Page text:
To paraphrase what John Lennon once said, ‘life is what happens while you’re busy making other plans’.
There is a lot of truth in that saying. The intention of having plan, a sense of structured approach and a path forward, is interrupted by the mania of everyday life, preventing us from getting to the desired outcome.
For agency leaders that might sound a little familiar.
Many of the engagements that we have in devising, developing, and delivering agency growth plans with leaders and owners start with the question, ‘Where do you want to go?’. This often elicits a strong response with some detail on agency size and shape, purpose and ambition. ‘How are you planning to get there?’…less so.
That in itself is hardly surprising. Agency leaders generally have only a fraction of their time to spend ON the business – thinking and planning. Instead, their time is consumed IN the business – in delivery, client services, HR, finance, new business etc. This is especially true in the early years of the start-up and grow up phases.
What difference does a plan make?
But this cliché of organised chaos, which is appropriate, can’t be sustained. Before you know it, years have passed and still there is no organised, structured plan for the growth and development of the agency towards a stated ambition at a point in time.
Having that plan alleviates the chaos. Here’s why:
- A plan for growth introduces a sense of focus and with it, to some extent at least, an element of calm. Not only does a growth plan set the direction, it also provides clarity – both for the leadership and the wider agency.
- A clear and communicable plan for the future can be a cathartic and galvanising stage of development, giving purpose and meaning to your ambition that may not have existed before.
- A fully formed growth plan also sets out the key components needed to deliver the ambition – the strategic pillars underpinned by measurable milestones and outcomes to benchmark progress.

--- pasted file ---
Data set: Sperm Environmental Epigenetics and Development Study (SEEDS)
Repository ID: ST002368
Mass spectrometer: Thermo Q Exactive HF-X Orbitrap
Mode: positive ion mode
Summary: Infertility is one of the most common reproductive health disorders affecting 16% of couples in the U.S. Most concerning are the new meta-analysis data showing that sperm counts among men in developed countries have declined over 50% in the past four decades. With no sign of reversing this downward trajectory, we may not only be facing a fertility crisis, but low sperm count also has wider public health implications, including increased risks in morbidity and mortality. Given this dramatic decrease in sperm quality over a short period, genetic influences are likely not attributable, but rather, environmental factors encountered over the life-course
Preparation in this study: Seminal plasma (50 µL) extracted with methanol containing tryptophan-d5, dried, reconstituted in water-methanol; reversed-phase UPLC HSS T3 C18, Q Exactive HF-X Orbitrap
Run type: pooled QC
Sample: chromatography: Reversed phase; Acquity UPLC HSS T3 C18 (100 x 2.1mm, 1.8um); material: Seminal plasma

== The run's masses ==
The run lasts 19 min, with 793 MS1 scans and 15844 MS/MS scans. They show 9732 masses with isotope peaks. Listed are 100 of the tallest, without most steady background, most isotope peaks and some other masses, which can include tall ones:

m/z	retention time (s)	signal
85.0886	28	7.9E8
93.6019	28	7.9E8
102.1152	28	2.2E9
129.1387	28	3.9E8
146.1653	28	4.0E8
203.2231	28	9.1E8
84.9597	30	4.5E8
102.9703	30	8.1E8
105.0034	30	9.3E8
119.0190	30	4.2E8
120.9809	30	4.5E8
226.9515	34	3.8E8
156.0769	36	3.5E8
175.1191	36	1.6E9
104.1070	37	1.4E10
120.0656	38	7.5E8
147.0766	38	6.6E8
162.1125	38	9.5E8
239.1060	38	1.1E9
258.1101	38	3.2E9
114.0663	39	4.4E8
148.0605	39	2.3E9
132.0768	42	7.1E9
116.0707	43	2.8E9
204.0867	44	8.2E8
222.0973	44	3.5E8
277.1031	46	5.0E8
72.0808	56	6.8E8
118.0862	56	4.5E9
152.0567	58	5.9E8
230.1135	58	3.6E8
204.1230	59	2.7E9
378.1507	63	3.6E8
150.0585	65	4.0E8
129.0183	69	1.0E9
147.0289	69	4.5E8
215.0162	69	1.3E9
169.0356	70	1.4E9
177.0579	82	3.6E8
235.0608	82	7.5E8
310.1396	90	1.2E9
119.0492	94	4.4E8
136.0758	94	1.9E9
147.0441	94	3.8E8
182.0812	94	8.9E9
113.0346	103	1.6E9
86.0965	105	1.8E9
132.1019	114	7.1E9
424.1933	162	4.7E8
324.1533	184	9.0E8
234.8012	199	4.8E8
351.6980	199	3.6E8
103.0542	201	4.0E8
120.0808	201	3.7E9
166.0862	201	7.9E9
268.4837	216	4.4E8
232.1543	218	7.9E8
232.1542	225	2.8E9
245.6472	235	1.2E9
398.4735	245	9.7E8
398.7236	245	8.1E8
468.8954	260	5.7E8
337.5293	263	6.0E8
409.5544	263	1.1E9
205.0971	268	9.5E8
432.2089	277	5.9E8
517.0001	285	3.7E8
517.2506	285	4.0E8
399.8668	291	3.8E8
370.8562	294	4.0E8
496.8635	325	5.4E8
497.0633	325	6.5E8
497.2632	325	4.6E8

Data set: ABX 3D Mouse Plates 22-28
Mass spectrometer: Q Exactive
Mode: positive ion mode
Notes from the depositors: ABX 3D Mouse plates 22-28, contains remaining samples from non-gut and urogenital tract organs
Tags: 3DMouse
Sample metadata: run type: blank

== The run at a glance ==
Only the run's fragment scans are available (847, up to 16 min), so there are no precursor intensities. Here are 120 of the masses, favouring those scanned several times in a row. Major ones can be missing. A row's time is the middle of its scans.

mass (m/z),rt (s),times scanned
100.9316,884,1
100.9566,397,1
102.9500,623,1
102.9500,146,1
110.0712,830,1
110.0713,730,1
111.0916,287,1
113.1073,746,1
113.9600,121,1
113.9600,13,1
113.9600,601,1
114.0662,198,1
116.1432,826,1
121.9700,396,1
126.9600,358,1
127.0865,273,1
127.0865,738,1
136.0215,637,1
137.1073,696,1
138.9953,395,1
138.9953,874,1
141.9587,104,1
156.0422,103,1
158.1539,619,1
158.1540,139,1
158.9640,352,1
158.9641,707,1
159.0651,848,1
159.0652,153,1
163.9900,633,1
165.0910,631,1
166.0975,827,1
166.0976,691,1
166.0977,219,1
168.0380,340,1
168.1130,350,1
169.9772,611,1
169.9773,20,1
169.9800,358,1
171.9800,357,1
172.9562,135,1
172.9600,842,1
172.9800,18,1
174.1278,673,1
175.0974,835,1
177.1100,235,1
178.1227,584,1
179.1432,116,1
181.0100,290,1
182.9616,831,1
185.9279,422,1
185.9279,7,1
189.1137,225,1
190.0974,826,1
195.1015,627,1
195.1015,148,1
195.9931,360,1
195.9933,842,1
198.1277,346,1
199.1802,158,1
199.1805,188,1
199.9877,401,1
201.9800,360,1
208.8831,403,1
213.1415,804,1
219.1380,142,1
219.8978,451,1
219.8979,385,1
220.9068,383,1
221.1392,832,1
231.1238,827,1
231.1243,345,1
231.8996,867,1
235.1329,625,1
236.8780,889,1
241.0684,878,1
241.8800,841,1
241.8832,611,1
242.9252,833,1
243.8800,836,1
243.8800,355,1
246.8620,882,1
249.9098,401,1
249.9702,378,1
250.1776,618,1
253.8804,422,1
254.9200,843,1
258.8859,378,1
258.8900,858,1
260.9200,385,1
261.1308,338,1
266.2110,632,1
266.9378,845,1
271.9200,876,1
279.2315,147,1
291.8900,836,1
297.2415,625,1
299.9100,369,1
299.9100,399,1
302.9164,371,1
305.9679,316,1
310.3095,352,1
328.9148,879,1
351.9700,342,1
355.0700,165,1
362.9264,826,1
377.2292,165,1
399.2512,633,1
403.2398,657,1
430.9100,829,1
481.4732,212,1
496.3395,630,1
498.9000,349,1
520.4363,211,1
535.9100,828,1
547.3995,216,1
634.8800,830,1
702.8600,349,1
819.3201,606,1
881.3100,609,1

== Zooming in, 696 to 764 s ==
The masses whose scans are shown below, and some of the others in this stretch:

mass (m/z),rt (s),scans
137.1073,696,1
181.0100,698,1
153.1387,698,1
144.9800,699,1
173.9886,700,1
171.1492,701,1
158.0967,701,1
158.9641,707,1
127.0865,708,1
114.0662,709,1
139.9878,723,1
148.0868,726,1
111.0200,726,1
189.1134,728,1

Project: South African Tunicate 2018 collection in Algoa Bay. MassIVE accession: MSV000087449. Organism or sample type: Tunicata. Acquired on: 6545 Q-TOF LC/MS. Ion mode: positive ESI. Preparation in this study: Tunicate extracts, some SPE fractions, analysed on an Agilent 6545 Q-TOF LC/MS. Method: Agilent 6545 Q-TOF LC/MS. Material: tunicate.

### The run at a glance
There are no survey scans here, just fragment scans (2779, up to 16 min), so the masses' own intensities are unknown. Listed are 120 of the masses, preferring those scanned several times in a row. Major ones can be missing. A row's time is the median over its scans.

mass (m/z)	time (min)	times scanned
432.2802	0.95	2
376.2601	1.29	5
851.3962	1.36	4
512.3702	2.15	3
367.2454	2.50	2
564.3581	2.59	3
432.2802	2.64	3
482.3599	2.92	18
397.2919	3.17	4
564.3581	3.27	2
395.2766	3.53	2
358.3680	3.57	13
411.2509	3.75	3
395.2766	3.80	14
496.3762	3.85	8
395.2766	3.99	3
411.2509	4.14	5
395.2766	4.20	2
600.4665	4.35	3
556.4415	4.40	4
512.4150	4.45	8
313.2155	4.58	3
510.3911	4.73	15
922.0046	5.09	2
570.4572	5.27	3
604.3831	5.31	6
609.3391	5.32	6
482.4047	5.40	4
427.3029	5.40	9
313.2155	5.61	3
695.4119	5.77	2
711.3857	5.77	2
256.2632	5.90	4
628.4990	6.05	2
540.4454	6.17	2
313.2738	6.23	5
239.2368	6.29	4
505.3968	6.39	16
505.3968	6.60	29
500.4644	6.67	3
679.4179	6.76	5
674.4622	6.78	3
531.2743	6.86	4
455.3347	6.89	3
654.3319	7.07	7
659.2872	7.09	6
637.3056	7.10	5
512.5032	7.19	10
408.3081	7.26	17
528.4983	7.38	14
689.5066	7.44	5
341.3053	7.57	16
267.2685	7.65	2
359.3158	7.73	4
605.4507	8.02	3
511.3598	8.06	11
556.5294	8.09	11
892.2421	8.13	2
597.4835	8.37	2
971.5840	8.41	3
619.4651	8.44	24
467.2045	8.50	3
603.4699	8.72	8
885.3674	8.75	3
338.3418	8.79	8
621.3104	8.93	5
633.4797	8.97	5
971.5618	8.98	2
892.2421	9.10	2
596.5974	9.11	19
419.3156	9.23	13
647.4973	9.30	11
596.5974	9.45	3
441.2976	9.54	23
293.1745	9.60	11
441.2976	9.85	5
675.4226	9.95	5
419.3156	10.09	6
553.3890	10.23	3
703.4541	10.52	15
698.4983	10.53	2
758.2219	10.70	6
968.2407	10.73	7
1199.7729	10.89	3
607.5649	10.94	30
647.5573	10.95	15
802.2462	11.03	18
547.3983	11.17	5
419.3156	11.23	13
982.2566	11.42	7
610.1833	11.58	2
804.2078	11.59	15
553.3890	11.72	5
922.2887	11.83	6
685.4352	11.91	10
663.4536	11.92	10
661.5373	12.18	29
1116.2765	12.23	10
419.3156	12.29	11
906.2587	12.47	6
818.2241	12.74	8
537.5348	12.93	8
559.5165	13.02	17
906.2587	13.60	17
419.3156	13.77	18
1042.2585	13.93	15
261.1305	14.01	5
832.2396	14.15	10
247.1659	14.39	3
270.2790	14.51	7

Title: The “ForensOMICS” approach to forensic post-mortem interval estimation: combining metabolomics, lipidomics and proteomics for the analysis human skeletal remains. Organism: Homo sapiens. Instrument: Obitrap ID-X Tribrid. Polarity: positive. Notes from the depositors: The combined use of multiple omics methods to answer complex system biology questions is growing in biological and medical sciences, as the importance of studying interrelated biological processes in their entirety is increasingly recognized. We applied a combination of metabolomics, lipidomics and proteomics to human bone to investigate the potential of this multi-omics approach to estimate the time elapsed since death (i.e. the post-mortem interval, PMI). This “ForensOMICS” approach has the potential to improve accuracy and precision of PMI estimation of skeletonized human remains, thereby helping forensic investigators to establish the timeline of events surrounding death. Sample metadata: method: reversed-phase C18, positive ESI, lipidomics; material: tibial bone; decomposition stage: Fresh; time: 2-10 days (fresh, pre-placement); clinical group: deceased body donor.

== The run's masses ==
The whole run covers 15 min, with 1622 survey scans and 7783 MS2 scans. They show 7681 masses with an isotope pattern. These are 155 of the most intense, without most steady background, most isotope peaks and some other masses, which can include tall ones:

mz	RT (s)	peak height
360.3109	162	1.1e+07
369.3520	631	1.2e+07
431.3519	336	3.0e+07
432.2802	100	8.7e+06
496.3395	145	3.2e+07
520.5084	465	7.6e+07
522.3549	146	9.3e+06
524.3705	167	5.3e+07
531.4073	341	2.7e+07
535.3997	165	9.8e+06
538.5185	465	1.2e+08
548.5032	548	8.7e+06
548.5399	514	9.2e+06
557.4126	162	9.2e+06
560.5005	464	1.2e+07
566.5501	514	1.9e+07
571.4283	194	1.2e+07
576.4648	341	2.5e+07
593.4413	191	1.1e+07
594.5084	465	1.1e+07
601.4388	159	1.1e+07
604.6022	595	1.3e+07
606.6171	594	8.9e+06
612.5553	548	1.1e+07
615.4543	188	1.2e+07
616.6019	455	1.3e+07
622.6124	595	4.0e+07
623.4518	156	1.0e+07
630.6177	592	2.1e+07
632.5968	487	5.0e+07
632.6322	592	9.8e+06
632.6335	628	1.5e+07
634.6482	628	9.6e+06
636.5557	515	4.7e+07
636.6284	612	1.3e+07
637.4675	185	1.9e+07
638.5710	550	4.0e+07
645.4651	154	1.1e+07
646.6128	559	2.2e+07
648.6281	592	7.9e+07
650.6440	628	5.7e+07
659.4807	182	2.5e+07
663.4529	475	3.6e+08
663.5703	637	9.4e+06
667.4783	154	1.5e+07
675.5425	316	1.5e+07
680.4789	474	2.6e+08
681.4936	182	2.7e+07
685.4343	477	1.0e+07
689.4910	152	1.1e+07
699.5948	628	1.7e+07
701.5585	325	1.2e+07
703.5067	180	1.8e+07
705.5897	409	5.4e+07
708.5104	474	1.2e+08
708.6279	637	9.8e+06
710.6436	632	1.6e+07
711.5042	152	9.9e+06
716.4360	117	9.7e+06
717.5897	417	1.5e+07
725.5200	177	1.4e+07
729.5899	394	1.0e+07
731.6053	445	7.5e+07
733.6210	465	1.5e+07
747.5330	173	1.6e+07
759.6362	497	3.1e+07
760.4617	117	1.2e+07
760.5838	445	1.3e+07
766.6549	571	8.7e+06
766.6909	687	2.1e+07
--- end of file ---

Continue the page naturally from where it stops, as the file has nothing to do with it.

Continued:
What this means for agency owners is that you know where you are at any point in time, where you may have deviated from plan and how to course correct. Importantly, you can establish:
- Where are we?
- Are we where we should be?
- Do we have what we need to get to the destination?
You comprehend how far along the journey you’ve come and the distance that you have left to run. You also understand more about what you have, and don’t have, in place – how complete you are. You can think strategically about the skills and experience that will be required to deliver on the strategy.
Having a growth plan will attract talent and investment
When you are recruiting senior level people to the agency as it evolves and grows, they will expect there to be a growth plan in place. They need to understand where the agency is going, how it plans to get there and the contribution that they make to that.
It is an expected touchstone and will be required to attract skilled leaders into the business with something they understand and can buy into.
Equally, potential investors and acquirers will seek a growth plan as a reference point for structured, organised growth, evidence of a strategy and measurable progress against it.
The absence of this will be seen as a potential discount factor for investors and buyers. They also need to see the forward plan for growth and development because their return is based on that forward path.
Put time into where you are going
Agency leaders can be time poor and it can be easy for them to fall into the trap outlined by Lennon. But dedicating some of this precious resource into developing a growth plan actually optimises time going forward.
- There is certainty about the direction and the priorities.
- There is clarity on where to spend time, attention, and focus.
- There is cohesion throughout the agency as everyone understands the direction of travel and what’s required to get there.
But perhaps the biggest benefit to agency founders and leaders is that it also helps to drive the important behaviour that the most successful agency owners and leaders have – spending time ON the business rather than just IN it.